Iraq anti-corruption drive hindered by Saddam-era law, security concerns: US audit

[JURIST] Efforts to combat widespread corruption in Iraq [JURIST news archive] are being hindered by security problems and Iraqi Prime Minister Nouri al-Maliki's reinstatement of a provision of the country's Saddam-era criminal procedure code [PDF text] allowing ministers to block corruption investigations of their own departments, according to a new US auditor's report [PDF text; materials] transmitted to Congress Monday. Special Inspector General for Iraq Reconstruction [official website] Stuart Bowen cited recent figures from Iraq's Commission for Public Integrity (CPI) [ICAC backgrounder] estimating the cost of corruption in Iraq at some $5 billion annually, and reported US findings that the key ministries of Oil, Interior, and Defense were the ones most subject to corruption claims.

Bowen said Iraq had made progress towards its anti-corruption goals, setting up new programs and strengthening existing initiatives, and noted that the CPI had "referred 8 ministers and 40 directors general to the judiciary system in connection with the mismanagement of $8 billion." The CPI nonetheless faced a new limitation as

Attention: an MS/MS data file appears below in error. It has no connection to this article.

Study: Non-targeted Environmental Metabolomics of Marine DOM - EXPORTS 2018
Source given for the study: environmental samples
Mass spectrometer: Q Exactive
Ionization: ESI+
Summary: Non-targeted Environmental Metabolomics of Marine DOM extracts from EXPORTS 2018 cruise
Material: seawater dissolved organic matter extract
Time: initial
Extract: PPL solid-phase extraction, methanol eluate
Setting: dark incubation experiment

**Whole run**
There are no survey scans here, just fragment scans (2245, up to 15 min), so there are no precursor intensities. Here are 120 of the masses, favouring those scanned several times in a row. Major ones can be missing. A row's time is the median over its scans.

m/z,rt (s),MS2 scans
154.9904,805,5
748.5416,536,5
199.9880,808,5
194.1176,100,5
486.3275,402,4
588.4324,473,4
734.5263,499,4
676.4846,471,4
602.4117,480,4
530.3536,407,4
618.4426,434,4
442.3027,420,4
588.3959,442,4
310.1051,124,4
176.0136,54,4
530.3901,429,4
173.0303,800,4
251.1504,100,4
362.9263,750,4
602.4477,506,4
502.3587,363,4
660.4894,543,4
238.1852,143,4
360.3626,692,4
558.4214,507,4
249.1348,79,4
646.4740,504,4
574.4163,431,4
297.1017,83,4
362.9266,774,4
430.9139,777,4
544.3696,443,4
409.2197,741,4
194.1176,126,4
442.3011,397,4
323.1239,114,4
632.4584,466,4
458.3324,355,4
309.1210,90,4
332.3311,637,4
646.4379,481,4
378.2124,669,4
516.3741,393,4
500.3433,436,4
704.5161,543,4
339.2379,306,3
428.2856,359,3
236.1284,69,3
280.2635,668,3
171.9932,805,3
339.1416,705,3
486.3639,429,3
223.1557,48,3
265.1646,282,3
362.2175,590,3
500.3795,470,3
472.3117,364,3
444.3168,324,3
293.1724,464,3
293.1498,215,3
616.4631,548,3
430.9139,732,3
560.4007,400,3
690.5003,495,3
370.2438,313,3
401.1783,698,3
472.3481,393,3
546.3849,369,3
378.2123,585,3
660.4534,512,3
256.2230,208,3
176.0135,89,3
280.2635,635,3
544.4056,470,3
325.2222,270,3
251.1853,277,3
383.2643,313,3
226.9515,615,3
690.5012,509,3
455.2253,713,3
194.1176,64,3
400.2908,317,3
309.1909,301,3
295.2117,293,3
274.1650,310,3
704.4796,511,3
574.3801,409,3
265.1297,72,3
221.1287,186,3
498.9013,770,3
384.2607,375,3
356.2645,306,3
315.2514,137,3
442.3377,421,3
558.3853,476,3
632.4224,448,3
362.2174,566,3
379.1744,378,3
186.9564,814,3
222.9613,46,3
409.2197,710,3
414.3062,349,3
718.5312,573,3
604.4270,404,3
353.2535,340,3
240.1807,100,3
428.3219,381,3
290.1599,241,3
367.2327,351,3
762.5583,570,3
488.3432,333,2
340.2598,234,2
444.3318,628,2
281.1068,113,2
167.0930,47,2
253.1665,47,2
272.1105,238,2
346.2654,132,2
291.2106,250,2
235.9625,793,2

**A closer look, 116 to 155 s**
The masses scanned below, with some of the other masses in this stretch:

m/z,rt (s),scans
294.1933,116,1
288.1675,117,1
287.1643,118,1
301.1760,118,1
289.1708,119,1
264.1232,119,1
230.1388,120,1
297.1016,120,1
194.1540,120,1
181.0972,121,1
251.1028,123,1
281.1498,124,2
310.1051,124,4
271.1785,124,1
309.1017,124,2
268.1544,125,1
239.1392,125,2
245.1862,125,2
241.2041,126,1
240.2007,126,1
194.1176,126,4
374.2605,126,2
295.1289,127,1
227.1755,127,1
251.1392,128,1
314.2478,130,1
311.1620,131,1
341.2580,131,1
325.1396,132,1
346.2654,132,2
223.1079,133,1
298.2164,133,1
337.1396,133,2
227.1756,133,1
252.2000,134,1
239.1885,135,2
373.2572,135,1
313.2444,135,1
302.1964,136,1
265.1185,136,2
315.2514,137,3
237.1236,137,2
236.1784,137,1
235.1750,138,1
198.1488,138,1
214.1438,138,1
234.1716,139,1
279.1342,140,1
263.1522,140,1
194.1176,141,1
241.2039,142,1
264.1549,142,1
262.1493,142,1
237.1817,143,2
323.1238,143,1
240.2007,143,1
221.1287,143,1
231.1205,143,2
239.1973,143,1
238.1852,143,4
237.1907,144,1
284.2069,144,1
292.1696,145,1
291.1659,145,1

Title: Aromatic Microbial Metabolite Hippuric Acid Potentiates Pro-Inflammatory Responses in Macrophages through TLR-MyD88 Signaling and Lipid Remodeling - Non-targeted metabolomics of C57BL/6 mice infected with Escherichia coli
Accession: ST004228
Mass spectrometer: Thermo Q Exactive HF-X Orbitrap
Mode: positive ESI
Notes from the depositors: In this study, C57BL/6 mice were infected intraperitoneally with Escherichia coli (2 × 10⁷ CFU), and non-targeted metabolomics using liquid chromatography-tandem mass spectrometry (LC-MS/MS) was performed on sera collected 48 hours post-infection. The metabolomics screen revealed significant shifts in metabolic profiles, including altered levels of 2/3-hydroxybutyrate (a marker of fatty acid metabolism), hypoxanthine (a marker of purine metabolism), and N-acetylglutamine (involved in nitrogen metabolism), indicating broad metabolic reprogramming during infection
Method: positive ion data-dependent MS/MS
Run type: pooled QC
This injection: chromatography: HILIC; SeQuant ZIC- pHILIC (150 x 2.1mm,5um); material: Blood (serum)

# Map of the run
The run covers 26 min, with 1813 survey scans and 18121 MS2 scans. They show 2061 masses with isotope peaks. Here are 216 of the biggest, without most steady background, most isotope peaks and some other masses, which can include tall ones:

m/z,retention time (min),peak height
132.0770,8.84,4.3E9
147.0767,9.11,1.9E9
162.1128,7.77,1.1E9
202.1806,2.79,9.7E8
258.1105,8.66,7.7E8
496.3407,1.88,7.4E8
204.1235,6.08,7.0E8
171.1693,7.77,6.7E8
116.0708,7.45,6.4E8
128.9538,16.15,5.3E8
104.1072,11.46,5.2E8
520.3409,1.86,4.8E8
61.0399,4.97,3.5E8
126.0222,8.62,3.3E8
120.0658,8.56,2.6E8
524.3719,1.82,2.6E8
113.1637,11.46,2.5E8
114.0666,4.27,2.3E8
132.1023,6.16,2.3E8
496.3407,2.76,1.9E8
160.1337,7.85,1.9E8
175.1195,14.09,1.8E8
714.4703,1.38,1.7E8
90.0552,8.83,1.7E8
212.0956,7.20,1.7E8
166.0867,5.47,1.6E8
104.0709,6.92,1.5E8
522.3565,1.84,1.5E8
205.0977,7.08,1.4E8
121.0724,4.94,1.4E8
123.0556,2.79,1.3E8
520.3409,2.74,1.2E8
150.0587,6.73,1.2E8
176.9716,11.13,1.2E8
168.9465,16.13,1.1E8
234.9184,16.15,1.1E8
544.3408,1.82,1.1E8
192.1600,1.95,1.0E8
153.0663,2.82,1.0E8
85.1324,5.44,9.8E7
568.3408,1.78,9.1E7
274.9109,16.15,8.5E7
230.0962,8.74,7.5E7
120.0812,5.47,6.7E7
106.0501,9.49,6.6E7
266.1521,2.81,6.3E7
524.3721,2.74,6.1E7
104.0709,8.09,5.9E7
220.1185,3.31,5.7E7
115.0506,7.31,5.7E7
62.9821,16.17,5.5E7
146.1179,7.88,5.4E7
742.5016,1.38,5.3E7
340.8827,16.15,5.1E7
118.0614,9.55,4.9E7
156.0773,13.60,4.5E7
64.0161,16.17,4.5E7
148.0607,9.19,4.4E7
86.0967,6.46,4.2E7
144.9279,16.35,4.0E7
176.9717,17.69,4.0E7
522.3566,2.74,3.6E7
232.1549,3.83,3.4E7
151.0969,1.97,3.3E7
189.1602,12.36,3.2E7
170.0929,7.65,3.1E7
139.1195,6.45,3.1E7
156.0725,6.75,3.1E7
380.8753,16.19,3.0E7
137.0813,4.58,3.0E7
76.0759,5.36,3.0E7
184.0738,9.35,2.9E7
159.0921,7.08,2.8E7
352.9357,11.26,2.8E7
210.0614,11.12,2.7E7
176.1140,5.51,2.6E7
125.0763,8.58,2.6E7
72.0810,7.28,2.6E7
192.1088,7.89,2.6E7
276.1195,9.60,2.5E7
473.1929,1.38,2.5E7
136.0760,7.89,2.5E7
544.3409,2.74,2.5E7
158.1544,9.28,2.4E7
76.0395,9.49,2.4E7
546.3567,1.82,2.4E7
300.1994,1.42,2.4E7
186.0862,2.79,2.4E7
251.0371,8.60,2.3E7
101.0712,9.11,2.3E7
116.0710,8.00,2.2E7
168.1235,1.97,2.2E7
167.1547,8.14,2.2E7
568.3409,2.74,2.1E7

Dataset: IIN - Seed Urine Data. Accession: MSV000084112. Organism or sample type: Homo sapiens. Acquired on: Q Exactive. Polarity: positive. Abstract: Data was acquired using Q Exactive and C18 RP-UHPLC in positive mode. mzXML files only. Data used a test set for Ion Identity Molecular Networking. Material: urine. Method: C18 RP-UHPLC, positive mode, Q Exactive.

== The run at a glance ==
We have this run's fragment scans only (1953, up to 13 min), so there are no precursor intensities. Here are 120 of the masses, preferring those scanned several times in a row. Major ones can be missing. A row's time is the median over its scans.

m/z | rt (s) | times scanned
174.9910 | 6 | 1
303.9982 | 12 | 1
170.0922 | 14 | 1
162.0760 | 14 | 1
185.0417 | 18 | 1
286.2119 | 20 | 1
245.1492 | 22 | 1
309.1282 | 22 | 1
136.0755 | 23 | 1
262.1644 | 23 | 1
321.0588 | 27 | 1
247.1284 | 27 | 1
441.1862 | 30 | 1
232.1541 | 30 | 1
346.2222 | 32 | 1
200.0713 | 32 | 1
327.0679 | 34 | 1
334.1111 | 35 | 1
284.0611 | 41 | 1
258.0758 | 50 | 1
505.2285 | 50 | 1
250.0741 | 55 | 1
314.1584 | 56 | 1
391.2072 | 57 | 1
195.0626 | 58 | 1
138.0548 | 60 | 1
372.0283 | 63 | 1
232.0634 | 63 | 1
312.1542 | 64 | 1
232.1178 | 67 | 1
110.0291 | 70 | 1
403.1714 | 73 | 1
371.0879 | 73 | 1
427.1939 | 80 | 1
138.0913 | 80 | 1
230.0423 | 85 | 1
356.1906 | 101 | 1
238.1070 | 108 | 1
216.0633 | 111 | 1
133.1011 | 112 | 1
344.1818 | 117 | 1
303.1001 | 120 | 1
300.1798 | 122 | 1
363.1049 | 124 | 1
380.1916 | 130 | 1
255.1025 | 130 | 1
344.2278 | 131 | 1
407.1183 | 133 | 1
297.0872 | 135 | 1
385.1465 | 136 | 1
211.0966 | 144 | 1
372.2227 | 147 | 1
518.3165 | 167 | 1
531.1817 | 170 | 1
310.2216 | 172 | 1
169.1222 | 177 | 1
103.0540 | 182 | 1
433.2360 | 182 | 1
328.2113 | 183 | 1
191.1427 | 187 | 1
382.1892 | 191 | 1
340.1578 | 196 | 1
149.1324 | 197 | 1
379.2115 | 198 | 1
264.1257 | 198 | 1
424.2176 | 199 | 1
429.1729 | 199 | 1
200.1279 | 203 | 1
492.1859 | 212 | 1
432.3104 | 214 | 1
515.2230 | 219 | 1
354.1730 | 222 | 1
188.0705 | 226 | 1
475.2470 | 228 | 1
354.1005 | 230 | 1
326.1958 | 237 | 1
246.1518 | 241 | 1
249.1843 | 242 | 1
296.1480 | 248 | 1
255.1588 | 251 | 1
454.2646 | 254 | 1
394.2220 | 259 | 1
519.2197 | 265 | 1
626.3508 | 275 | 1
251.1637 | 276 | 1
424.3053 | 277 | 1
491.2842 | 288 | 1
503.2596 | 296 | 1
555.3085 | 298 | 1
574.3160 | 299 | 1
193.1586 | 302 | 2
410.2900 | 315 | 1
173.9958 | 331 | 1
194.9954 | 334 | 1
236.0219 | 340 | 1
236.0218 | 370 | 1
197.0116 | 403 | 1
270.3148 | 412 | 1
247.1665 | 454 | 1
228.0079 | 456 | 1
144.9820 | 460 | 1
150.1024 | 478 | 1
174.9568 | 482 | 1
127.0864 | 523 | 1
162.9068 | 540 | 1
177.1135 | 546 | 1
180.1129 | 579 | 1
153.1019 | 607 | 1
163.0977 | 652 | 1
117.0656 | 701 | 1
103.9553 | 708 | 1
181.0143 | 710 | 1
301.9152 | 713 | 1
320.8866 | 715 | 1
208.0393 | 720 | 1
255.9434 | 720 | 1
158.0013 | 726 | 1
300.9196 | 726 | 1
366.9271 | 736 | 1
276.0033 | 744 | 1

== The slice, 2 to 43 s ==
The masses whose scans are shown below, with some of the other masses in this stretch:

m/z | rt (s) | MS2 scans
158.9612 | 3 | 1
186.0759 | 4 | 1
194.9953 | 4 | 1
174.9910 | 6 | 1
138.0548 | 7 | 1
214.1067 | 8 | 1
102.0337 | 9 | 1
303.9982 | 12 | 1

the Prime Minister’s Office has ordered CPI not to refer to an investigative court any case involving a minister or former minister without prior approval of the Prime Minister. Article 136B in the Iraq Criminal Procedure Code provides that no case can go to trial concerning an issue done in the course of duty without permission of the minister of the affected agency. The law, enacted in 1971, was originally intended to be applied after the Investigative Judge concluded the investigation, but it is currently being used to stop investigations before the decision of the Investigative Judge. The law was suspended under CPA [Coalition Provisional Authority] Order 55, but the Prime Minister reinstated it.

[A review] of corruption-related cases showed that ministers have stopped prosecution and investigations on 48 cases involving 102 individuals under Article 136B.
Bowen also noted, however, that "Some observers argue that Article 136B is a necessary check to an anti-corruption effort that has become politicized." AFP has more.

 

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